The Round Table will be George Packer of the New Yorker, Gillian Tett of the Financial Times, Politico’s John Harris, and Michael Gerson, Washington Post columnist and former Bush speech-writer. The topic will be Mr Packer’s piece this week in the New Yorker on the broken Senate, as well as, California’s gay marriage ban is ruled unconstitutional by a federal court; Republicans push to change the constitution to end birthright citizenship for the children of illegal immigrants; and Elena Kagan is confirmed by the Senate in a highly partisan vote.

Face the Nation with Bob Schieffer:

His guests will be Ret. Admiral Thad Allen, U.S. Coast Guard, David Boies, American Foundation for Legal Rights, Tony Perkins, Family Research Council, Dan Balz, The Washington Post and CBS News Chief Legal Correspondent Jan Crawford. Discussion will ne on What’s Next for the Gulf? and Same Sex Marriage Debate.

Chris Matthews:

The topics will be on Will Dems Have Votes To Kill Tax Cuts?, Will GOP Run Against Gay Marriage? and Will Hillary Clinton Bump Joe Biden From The 2012 Obama Ticket?

His guests will include Howard Fineman, Newsweek Senior Washington Correspondent, Erin Burnett, CNBC Anchor, Kelly O’Donnell, NBC News, Capitol Hill Correspondent and John Heilemann, New York Magazine, National Political Correspondent.

State of the Union with Candy Crowley:

Her guest will be Governors Bob McDonnell (R-VA) and Jennifer Granholm (D-MI) who will discuss their views on immigration, same-sex marriage, and health care. The second segment will include Admiral Thad Allen (Ret.), National Incident Commander discussing the recovery efforts in response to the oil catastrophe. Allen will also respond to this week’s NOAA report on what happened to the oil that spilled into the Gulf.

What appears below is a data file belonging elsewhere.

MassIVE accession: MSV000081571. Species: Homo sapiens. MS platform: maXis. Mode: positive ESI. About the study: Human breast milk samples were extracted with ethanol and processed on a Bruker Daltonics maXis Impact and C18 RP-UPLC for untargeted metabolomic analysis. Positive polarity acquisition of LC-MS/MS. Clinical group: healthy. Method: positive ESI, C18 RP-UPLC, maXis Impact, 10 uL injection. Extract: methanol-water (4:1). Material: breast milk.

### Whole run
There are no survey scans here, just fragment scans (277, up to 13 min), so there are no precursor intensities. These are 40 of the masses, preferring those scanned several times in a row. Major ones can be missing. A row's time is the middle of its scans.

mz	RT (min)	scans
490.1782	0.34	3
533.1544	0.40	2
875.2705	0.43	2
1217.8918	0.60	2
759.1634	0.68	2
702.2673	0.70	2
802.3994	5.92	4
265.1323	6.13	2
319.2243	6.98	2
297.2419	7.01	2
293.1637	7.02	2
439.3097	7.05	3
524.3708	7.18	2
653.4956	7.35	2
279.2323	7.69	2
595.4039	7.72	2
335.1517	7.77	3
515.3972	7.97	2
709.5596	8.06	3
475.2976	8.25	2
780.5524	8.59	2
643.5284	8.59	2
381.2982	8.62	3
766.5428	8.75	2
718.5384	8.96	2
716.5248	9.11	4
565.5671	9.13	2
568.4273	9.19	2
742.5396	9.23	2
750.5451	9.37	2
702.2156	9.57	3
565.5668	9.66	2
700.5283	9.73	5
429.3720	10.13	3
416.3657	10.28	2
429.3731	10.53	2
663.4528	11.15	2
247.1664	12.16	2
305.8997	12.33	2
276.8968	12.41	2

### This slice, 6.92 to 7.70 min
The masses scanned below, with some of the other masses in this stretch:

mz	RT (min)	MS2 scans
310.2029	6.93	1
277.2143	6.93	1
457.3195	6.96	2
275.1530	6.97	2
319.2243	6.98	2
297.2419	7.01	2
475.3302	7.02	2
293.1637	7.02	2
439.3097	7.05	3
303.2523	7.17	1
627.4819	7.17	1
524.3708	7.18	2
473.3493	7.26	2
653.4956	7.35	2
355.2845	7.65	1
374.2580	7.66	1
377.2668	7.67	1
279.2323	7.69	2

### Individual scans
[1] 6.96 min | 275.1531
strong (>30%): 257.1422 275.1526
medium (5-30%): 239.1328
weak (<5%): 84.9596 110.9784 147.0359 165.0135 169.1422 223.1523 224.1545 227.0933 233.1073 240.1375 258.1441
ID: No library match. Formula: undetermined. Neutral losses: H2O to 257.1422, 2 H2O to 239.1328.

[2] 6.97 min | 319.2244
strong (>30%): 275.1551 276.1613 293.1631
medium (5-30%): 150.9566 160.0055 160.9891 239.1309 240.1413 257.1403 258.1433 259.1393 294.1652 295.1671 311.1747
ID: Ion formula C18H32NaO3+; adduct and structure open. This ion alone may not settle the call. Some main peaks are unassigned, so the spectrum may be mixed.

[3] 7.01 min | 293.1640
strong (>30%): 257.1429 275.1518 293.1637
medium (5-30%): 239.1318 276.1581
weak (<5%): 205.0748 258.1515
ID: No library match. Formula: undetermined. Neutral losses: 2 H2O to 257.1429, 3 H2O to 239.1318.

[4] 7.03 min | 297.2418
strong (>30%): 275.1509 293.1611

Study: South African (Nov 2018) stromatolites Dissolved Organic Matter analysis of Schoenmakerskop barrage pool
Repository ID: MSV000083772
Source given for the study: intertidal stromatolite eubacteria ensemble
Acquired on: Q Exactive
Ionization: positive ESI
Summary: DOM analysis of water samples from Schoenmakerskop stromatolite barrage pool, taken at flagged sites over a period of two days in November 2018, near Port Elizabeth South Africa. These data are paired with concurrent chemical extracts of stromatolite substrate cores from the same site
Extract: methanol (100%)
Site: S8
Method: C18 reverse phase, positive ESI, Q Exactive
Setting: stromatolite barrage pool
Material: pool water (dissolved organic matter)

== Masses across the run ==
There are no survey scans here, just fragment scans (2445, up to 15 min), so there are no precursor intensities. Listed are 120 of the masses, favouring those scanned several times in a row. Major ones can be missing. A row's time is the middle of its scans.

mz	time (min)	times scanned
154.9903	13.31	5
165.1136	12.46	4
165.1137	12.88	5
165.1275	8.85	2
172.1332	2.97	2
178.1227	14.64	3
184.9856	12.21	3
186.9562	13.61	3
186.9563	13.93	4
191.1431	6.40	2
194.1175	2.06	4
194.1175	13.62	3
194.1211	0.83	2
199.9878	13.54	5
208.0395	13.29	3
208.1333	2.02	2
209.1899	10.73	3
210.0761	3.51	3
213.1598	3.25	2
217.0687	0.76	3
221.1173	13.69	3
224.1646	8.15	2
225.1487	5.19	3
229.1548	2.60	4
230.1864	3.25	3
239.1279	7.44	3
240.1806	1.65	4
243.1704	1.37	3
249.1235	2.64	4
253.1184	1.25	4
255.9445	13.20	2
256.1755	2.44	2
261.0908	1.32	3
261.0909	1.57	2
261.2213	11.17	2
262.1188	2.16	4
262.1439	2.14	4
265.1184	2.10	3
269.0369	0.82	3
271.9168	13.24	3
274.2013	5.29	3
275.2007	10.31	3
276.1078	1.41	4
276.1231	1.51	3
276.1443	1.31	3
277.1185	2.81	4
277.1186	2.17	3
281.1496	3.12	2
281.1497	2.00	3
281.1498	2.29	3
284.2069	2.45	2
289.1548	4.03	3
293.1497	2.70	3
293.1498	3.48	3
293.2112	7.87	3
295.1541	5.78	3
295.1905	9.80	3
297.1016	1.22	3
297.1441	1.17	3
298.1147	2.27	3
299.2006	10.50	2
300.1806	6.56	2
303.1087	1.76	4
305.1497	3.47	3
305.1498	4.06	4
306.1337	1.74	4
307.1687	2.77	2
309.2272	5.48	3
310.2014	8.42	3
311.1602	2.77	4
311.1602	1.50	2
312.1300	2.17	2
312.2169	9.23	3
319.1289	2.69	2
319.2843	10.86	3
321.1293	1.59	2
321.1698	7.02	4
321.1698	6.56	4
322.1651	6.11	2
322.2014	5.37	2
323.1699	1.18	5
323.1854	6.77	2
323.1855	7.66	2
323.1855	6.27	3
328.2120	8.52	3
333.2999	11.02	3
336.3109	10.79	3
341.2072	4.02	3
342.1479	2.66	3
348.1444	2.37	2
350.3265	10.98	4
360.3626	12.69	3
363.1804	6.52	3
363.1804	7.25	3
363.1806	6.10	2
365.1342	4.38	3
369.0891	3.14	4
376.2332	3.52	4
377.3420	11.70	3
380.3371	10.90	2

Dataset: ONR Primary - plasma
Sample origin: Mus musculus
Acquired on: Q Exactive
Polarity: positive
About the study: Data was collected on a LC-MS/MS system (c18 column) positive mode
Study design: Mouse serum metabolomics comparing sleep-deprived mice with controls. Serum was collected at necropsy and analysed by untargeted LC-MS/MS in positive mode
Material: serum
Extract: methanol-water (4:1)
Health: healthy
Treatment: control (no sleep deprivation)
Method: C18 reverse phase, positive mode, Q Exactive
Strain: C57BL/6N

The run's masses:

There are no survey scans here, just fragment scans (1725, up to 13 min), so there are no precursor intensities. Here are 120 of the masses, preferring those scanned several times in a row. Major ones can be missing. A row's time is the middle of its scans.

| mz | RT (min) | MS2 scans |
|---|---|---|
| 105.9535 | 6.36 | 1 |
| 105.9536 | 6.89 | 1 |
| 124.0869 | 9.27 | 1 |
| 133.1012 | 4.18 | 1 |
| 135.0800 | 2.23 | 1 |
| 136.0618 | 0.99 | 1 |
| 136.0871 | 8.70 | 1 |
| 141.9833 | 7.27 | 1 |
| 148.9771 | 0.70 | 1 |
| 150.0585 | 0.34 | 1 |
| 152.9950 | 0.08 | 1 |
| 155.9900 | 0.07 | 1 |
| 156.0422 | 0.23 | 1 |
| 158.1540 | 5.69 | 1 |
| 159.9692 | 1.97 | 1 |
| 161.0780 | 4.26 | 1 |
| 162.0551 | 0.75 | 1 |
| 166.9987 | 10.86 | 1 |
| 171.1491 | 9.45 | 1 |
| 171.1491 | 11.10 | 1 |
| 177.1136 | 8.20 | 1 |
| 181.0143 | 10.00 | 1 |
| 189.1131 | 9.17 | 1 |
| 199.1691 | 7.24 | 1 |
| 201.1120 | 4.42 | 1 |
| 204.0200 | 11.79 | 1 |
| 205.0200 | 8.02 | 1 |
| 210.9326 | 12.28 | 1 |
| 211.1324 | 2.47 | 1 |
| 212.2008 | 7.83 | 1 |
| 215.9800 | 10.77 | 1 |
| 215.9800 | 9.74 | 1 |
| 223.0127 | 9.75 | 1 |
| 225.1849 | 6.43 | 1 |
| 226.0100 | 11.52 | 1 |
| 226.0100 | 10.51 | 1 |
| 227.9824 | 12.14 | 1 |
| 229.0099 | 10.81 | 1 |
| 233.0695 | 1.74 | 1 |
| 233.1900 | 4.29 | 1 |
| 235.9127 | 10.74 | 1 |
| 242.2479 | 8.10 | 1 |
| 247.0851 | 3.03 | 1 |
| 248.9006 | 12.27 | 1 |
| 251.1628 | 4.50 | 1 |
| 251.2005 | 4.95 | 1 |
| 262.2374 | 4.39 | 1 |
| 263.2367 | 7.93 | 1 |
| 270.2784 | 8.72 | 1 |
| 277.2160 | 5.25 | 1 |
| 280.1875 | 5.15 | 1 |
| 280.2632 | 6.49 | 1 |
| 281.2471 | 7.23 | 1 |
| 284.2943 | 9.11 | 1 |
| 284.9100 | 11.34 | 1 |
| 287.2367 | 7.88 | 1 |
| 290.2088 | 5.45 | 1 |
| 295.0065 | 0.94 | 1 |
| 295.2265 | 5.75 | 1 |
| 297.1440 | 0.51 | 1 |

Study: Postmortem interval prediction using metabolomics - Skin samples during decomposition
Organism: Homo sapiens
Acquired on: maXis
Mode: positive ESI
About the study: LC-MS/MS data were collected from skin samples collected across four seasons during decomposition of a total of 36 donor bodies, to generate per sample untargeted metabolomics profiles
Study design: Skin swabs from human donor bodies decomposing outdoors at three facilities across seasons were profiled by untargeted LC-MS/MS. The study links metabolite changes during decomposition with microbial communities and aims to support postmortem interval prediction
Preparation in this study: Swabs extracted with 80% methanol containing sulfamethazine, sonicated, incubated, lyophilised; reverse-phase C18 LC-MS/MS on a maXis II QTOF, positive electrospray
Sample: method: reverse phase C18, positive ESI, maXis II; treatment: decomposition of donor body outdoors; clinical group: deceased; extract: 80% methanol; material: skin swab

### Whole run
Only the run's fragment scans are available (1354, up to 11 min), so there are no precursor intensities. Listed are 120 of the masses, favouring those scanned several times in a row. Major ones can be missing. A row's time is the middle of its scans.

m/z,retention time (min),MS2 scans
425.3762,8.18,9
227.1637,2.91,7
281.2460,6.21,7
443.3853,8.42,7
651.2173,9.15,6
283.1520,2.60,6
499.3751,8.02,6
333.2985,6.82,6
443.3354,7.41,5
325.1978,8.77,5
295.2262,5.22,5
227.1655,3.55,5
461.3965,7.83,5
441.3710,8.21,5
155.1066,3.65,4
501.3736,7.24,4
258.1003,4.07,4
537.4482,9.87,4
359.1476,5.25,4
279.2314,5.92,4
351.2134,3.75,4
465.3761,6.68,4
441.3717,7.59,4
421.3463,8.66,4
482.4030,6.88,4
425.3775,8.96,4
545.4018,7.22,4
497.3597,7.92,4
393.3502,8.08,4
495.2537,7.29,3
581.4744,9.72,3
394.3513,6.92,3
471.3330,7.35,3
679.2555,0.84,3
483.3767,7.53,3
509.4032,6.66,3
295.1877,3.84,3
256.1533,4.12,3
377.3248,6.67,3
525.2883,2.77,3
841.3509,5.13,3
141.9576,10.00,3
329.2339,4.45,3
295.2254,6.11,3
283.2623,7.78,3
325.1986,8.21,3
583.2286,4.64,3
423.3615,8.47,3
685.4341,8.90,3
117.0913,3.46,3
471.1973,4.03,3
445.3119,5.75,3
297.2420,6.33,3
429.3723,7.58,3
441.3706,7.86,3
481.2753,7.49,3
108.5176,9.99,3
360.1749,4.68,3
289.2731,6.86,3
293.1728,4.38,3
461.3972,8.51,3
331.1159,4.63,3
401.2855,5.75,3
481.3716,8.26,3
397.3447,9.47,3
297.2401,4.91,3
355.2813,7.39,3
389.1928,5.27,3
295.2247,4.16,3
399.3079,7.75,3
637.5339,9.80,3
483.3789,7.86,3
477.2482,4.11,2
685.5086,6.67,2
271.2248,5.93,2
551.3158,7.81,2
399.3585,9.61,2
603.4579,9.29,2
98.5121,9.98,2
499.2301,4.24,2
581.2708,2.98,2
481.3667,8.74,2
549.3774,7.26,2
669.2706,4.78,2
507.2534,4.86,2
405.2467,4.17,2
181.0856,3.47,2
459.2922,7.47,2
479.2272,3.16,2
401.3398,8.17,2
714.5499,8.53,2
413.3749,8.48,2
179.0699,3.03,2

Fareed Zakaris: GPS:

Fareed will give his take on the controversy over the proposed cultural center at Ground Zero and the founding principle of freedom of religion in America.

He will have a one on one interview with Former Pakistani spy chief Hamid Gul to discuss allegations from the WikiLeaks documents that he conspired with terrorists to kill Allied soldiers and “set Kabul aflame”.

Then, the Foreign Minister of Serbia on whether war in the Balkans is possible again.

And finally a look at how Iran has America pinned to the mat.


Glenn Greenwald: What collapsing empire looks like

As we enter our ninth year of the War in Afghanistan with an escalated force, and continue to occupy Iraq indefinitely, and feed an endlessly growing Surveillance State, reports are emerging of the Deficit Commission hard at work planning how to cut Social Security, Medicare, and now even to freeze military pay.  But a new New York Times article today illustrates as vividly as anything else what a collapsing empire looks like, as it profiles just a few of the budget cuts which cities around the country are being forced to make.  This is a sampling of what one finds:


Plenty of businesses and governments furloughed workers this year, but Hawaii went further — it furloughed its schoolchildren. Public schools across the state closed on 17 Fridays during the past school year to save money, giving students the shortest academic year in the nation.

   Many transit systems have cut service to make ends meet, but Clayton County, Ga., a suburb of Atlanta, decided to cut all the way, and shut down its entire public bus system. Its last buses ran on March 31, stranding 8,400 daily riders.